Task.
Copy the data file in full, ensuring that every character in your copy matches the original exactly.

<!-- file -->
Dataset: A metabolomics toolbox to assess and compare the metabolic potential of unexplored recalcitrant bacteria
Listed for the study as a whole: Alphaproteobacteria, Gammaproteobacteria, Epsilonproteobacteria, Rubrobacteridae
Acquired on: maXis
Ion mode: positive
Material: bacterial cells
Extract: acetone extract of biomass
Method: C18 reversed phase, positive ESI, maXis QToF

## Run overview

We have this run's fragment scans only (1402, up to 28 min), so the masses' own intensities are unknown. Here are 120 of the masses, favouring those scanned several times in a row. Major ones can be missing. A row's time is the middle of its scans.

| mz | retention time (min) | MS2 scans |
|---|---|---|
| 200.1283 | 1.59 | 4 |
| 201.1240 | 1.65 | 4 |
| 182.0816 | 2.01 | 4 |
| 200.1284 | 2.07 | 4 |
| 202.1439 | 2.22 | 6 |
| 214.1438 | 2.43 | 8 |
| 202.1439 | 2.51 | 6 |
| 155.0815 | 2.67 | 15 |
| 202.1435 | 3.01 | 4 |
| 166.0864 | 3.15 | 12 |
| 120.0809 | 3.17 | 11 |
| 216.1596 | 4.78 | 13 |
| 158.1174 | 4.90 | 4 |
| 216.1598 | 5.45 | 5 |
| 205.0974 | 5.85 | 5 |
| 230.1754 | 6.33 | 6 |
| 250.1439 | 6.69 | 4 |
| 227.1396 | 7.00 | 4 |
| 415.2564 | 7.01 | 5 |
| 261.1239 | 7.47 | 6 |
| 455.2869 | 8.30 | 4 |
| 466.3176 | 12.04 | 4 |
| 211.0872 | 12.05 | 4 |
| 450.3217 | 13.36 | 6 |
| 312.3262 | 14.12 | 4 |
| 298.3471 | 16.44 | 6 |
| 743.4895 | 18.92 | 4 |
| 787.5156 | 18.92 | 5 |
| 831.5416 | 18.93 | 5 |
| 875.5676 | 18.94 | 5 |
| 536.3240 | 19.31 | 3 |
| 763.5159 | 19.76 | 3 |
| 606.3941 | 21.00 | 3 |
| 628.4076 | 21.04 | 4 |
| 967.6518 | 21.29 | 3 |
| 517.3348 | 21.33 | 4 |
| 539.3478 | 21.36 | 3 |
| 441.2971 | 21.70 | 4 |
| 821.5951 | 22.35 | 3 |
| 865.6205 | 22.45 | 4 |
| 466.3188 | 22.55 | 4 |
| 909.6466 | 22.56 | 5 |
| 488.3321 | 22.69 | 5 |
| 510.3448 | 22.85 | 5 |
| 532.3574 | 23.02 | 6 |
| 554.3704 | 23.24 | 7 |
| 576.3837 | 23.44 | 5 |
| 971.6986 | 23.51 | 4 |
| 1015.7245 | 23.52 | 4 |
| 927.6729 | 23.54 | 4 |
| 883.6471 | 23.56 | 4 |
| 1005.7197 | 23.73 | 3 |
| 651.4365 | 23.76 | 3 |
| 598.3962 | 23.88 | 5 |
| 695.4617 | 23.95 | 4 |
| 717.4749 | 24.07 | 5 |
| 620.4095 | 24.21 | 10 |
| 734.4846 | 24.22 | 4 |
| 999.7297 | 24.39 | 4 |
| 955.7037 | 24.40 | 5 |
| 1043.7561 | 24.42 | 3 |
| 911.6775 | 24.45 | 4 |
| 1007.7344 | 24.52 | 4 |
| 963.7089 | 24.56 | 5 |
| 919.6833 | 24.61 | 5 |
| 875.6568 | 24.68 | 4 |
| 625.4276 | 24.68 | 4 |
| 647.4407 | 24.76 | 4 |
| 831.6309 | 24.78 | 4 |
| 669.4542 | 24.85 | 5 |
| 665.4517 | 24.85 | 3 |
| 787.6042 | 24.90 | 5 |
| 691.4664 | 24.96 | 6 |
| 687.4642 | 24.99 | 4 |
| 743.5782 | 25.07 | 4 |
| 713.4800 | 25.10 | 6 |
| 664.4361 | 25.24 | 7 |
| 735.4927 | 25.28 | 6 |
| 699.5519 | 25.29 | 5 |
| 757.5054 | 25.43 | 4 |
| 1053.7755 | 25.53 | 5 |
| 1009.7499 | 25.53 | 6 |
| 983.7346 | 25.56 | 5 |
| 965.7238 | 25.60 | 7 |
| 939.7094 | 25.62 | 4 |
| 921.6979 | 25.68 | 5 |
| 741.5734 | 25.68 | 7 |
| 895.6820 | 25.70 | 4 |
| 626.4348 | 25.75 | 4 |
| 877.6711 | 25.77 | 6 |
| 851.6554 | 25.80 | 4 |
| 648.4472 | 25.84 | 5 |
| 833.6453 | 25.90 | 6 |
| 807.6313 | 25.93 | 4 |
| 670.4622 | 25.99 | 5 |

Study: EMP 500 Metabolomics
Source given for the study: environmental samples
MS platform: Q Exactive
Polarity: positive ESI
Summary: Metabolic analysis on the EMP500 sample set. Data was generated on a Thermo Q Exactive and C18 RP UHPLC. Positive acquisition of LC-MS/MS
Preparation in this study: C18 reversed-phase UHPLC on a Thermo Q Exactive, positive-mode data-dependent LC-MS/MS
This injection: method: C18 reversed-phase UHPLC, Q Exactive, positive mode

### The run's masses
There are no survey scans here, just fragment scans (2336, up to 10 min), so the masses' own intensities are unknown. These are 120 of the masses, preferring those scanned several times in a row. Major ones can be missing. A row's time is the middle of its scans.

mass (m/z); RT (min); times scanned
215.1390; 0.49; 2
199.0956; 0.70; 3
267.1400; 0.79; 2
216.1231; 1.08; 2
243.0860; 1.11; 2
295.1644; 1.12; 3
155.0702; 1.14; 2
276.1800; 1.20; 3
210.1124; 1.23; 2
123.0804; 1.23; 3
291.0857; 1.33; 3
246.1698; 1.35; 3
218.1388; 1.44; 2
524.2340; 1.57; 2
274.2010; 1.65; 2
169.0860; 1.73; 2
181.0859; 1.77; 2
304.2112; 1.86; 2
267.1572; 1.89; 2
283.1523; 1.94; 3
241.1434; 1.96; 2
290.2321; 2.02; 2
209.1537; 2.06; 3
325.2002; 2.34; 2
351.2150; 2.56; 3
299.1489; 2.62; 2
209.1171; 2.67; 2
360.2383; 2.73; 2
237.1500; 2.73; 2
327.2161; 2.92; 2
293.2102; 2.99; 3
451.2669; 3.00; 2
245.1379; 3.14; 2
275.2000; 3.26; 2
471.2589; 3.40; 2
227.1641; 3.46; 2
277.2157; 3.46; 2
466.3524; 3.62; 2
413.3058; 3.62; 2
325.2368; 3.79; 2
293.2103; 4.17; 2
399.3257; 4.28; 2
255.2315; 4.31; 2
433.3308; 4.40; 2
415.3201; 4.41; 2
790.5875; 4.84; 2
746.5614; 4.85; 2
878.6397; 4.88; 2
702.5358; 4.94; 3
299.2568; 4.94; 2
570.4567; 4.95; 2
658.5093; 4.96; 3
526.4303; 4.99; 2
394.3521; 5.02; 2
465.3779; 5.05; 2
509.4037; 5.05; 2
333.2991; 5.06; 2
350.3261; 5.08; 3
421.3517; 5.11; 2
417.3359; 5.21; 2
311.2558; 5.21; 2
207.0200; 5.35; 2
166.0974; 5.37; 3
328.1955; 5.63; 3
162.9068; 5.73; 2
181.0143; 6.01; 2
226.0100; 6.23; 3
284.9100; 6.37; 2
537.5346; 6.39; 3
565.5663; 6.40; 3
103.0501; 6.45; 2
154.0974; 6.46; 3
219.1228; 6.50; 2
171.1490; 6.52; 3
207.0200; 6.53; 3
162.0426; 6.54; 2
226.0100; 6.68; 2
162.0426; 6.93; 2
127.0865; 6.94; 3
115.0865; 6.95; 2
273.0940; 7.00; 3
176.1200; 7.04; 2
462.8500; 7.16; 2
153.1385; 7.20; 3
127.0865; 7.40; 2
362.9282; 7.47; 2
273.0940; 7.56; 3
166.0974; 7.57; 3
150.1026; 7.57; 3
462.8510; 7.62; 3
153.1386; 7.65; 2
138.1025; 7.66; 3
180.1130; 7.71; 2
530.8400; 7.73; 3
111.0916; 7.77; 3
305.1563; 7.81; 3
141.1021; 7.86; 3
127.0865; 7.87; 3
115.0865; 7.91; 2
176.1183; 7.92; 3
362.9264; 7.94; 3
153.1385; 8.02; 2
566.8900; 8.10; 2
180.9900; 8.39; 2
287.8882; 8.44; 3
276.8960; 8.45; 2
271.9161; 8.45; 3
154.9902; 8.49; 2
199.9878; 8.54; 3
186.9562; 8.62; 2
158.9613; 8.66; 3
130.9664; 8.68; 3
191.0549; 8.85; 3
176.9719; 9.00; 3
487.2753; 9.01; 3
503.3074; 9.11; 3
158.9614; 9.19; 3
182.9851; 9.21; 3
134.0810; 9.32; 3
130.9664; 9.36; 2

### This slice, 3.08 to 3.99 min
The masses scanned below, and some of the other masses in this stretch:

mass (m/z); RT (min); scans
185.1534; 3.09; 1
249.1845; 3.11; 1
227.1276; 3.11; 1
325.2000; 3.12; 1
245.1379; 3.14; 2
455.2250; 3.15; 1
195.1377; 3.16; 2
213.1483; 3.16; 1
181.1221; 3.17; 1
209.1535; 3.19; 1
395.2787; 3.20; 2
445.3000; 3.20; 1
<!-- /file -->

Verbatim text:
Dataset: A metabolomics toolbox to assess and compare the metabolic potential of unexplored recalcitrant bacteria
Listed for the study as a whole: Alphaproteobacteria, Gammaproteobacteria, Epsilonproteobacteria, Rubrobacteridae
Acquired on: maXis
Ion mode: positive
Material: bacterial cells
Extract: acetone extract of biomass
Method: C18 reversed phase, positive ESI, maXis QToF

## Run overview

We have this run's fragment scans only (1402, up to 28 min), so the masses' own intensities are unknown. Here are 120 of the masses, favouring those scanned several times in a row. Major ones can be missing. A row's time is the middle of its scans.

| mz | retention time (min) | MS2 scans |
|---|---|---|
| 200.1283 | 1.59 | 4 |
| 201.1240 | 1.65 | 4 |
| 182.0816 | 2.01 | 4 |
| 200.1284 | 2.07 | 4 |
| 202.1439 | 2.22 | 6 |
| 214.1438 | 2.43 | 8 |
| 202.1439 | 2.51 | 6 |
| 155.0815 | 2.67 | 15 |
| 202.1435 | 3.01 | 4 |
| 166.0864 | 3.15 | 12 |
| 120.0809 | 3.17 | 11 |
| 216.1596 | 4.78 | 13 |
| 158.1174 | 4.90 | 4 |
| 216.1598 | 5.45 | 5 |
| 205.0974 | 5.85 | 5 |
| 230.1754 | 6.33 | 6 |
| 250.1439 | 6.69 | 4 |
| 227.1396 | 7.00 | 4 |
| 415.2564 | 7.01 | 5 |
| 261.1239 | 7.47 | 6 |
| 455.2869 | 8.30 | 4 |
| 466.3176 | 12.04 | 4 |
| 211.0872 | 12.05 | 4 |
| 450.3217 | 13.36 | 6 |
| 312.3262 | 14.12 | 4 |
| 298.3471 | 16.44 | 6 |
| 743.4895 | 18.92 | 4 |
| 787.5156 | 18.92 | 5 |
| 831.5416 | 18.93 | 5 |
| 875.5676 | 18.94 | 5 |
| 536.3240 | 19.31 | 3 |
| 763.5159 | 19.76 | 3 |
| 606.3941 | 21.00 | 3 |
| 628.4076 | 21.04 | 4 |
| 967.6518 | 21.29 | 3 |
| 517.3348 | 21.33 | 4 |
| 539.3478 | 21.36 | 3 |
| 441.2971 | 21.70 | 4 |
| 821.5951 | 22.35 | 3 |
| 865.6205 | 22.45 | 4 |
| 466.3188 | 22.55 | 4 |
| 909.6466 | 22.56 | 5 |
| 488.3321 | 22.69 | 5 |
| 510.3448 | 22.85 | 5 |
| 532.3574 | 23.02 | 6 |
| 554.3704 | 23.24 | 7 |
| 576.3837 | 23.44 | 5 |
| 971.6986 | 23.51 | 4 |
| 1015.7245 | 23.52 | 4 |
| 927.6729 | 23.54 | 4 |
| 883.6471 | 23.56 | 4 |
| 1005.7197 | 23.73 | 3 |
| 651.4365 | 23.76 | 3 |
| 598.3962 | 23.88 | 5 |
| 695.4617 | 23.95 | 4 |
| 717.4749 | 24.07 | 5 |
| 620.4095 | 24.21 | 10 |
| 734.4846 | 24.22 | 4 |
| 999.7297 | 24.39 | 4 |
| 955.7037 | 24.40 | 5 |
| 1043.7561 | 24.42 | 3 |
| 911.6775 | 24.45 | 4 |
| 1007.7344 | 24.52 | 4 |
| 963.7089 | 24.56 | 5 |
| 919.6833 | 24.61 | 5 |
| 875.6568 | 24.68 | 4 |
| 625.4276 | 24.68 | 4 |
| 647.4407 | 24.76 | 4 |
| 831.6309 | 24.78 | 4 |
| 669.4542 | 24.85 | 5 |
| 665.4517 | 24.85 | 3 |
| 787.6042 | 24.90 | 5 |
| 691.4664 | 24.96 | 6 |
| 687.4642 | 24.99 | 4 |
| 743.5782 | 25.07 | 4 |
| 713.4800 | 25.10 | 6 |
| 664.4361 | 25.24 | 7 |
| 735.4927 | 25.28 | 6 |
| 699.5519 | 25.29 | 5 |
| 757.5054 | 25.43 | 4 |
| 1053.7755 | 25.53 | 5 |
| 1009.7499 | 25.53 | 6 |
| 983.7346 | 25.56 | 5 |
| 965.7238 | 25.60 | 7 |
| 939.7094 | 25.62 | 4 |
| 921.6979 | 25.68 | 5 |
| 741.5734 | 25.68 | 7 |
| 895.6820 | 25.70 | 4 |
| 626.4348 | 25.75 | 4 |
| 877.6711 | 25.77 | 6 |
| 851.6554 | 25.80 | 4 |
| 648.4472 | 25.84 | 5 |
| 833.6453 | 25.90 | 6 |
| 807.6313 | 25.93 | 4 |
| 670.4622 | 25.99 | 5 |

Study: EMP 500 Metabolomics
Source given for the study: environmental samples
MS platform: Q Exactive
Polarity: positive ESI
Summary: Metabolic analysis on the EMP500 sample set. Data was generated on a Thermo Q Exactive and C18 RP UHPLC. Positive acquisition of LC-MS/MS
Preparation in this study: C18 reversed-phase UHPLC on a Thermo Q Exactive, positive-mode data-dependent LC-MS/MS
This injection: method: C18 reversed-phase UHPLC, Q Exactive, positive mode

### The run's masses
There are no survey scans here, just fragment scans (2336, up to 10 min), so the masses' own intensities are unknown. These are 120 of the masses, preferring those scanned several times in a row. Major ones can be missing. A row's time is the middle of its scans.

mass (m/z); RT (min); times scanned
215.1390; 0.49; 2
199.0956; 0.70; 3
267.1400; 0.79; 2
216.1231; 1.08; 2
243.0860; 1.11; 2
295.1644; 1.12; 3
155.0702; 1.14; 2
276.1800; 1.20; 3
210.1124; 1.23; 2
123.0804; 1.23; 3
291.0857; 1.33; 3
246.1698; 1.35; 3
218.1388; 1.44; 2
524.2340; 1.57; 2
274.2010; 1.65; 2
169.0860; 1.73; 2
181.0859; 1.77; 2
304.2112; 1.86; 2
267.1572; 1.89; 2
283.1523; 1.94; 3
241.1434; 1.96; 2
290.2321; 2.02; 2
209.1537; 2.06; 3
325.2002; 2.34; 2
351.2150; 2.56; 3
299.1489; 2.62; 2
209.1171; 2.67; 2
360.2383; 2.73; 2
237.1500; 2.73; 2
327.2161; 2.92; 2
293.2102; 2.99; 3
451.2669; 3.00; 2
245.1379; 3.14; 2
275.2000; 3.26; 2
471.2589; 3.40; 2
227.1641; 3.46; 2
277.2157; 3.46; 2
466.3524; 3.62; 2
413.3058; 3.62; 2
325.2368; 3.79; 2
293.2103; 4.17; 2
399.3257; 4.28; 2
255.2315; 4.31; 2
433.3308; 4.40; 2
415.3201; 4.41; 2
790.5875; 4.84; 2
746.5614; 4.85; 2
878.6397; 4.88; 2
702.5358; 4.94; 3
299.2568; 4.94; 2
570.4567; 4.95; 2
658.5093; 4.96; 3
526.4303; 4.99; 2
394.3521; 5.02; 2
465.3779; 5.05; 2
509.4037; 5.05; 2
333.2991; 5.06; 2
350.3261; 5.08; 3
421.3517; 5.11; 2
417.3359; 5.21; 2
311.2558; 5.21; 2
207.0200; 5.35; 2
166.0974; 5.37; 3
328.1955; 5.63; 3
162.9068; 5.73; 2
181.0143; 6.01; 2
226.0100; 6.23; 3
284.9100; 6.37; 2
537.5346; 6.39; 3
565.5663; 6.40; 3
103.0501; 6.45; 2
154.0974; 6.46; 3
219.1228; 6.50; 2
171.1490; 6.52; 3
207.0200; 6.53; 3
162.0426; 6.54; 2
226.0100; 6.68; 2
162.0426; 6.93; 2
127.0865; 6.94; 3
115.0865; 6.95; 2
273.0940; 7.00; 3
176.1200; 7.04; 2
462.8500; 7.16; 2
153.1385; 7.20; 3
127.0865; 7.40; 2
362.9282; 7.47; 2
273.0940; 7.56; 3
166.0974; 7.57; 3
150.1026; 7.57; 3
462.8510; 7.62; 3
153.1386; 7.65; 2
138.1025; 7.66; 3
180.1130; 7.71; 2
530.8400; 7.73; 3
111.0916; 7.77; 3
305.1563; 7.81; 3
141.1021; 7.86; 3
127.0865; 7.87; 3
115.0865; 7.91; 2
176.1183; 7.92; 3
362.9264; 7.94; 3
153.1385; 8.02; 2
566.8900; 8.10; 2
180.9900; 8.39; 2
287.8882; 8.44; 3
276.8960; 8.45; 2
271.9161; 8.45; 3
154.9902; 8.49; 2
199.9878; 8.54; 3
186.9562; 8.62; 2
158.9613; 8.66; 3
130.9664; 8.68; 3
191.0549; 8.85; 3
176.9719; 9.00; 3
487.2753; 9.01; 3
503.3074; 9.11; 3
158.9614; 9.19; 3
182.9851; 9.21; 3
134.0810; 9.32; 3
130.9664; 9.36; 2

### This slice, 3.08 to 3.99 min
The masses scanned below, and some of the other masses in this stretch:

mass (m/z); RT (min); scans
185.1534; 3.09; 1
249.1845; 3.11; 1
227.1276; 3.11; 1
325.2000; 3.12; 1
245.1379; 3.14; 2
455.2250; 3.15; 1
195.1377; 3.16; 2
213.1483; 3.16; 1
181.1221; 3.17; 1
209.1535; 3.19; 1
395.2787; 3.20; 2
445.3000; 3.20; 1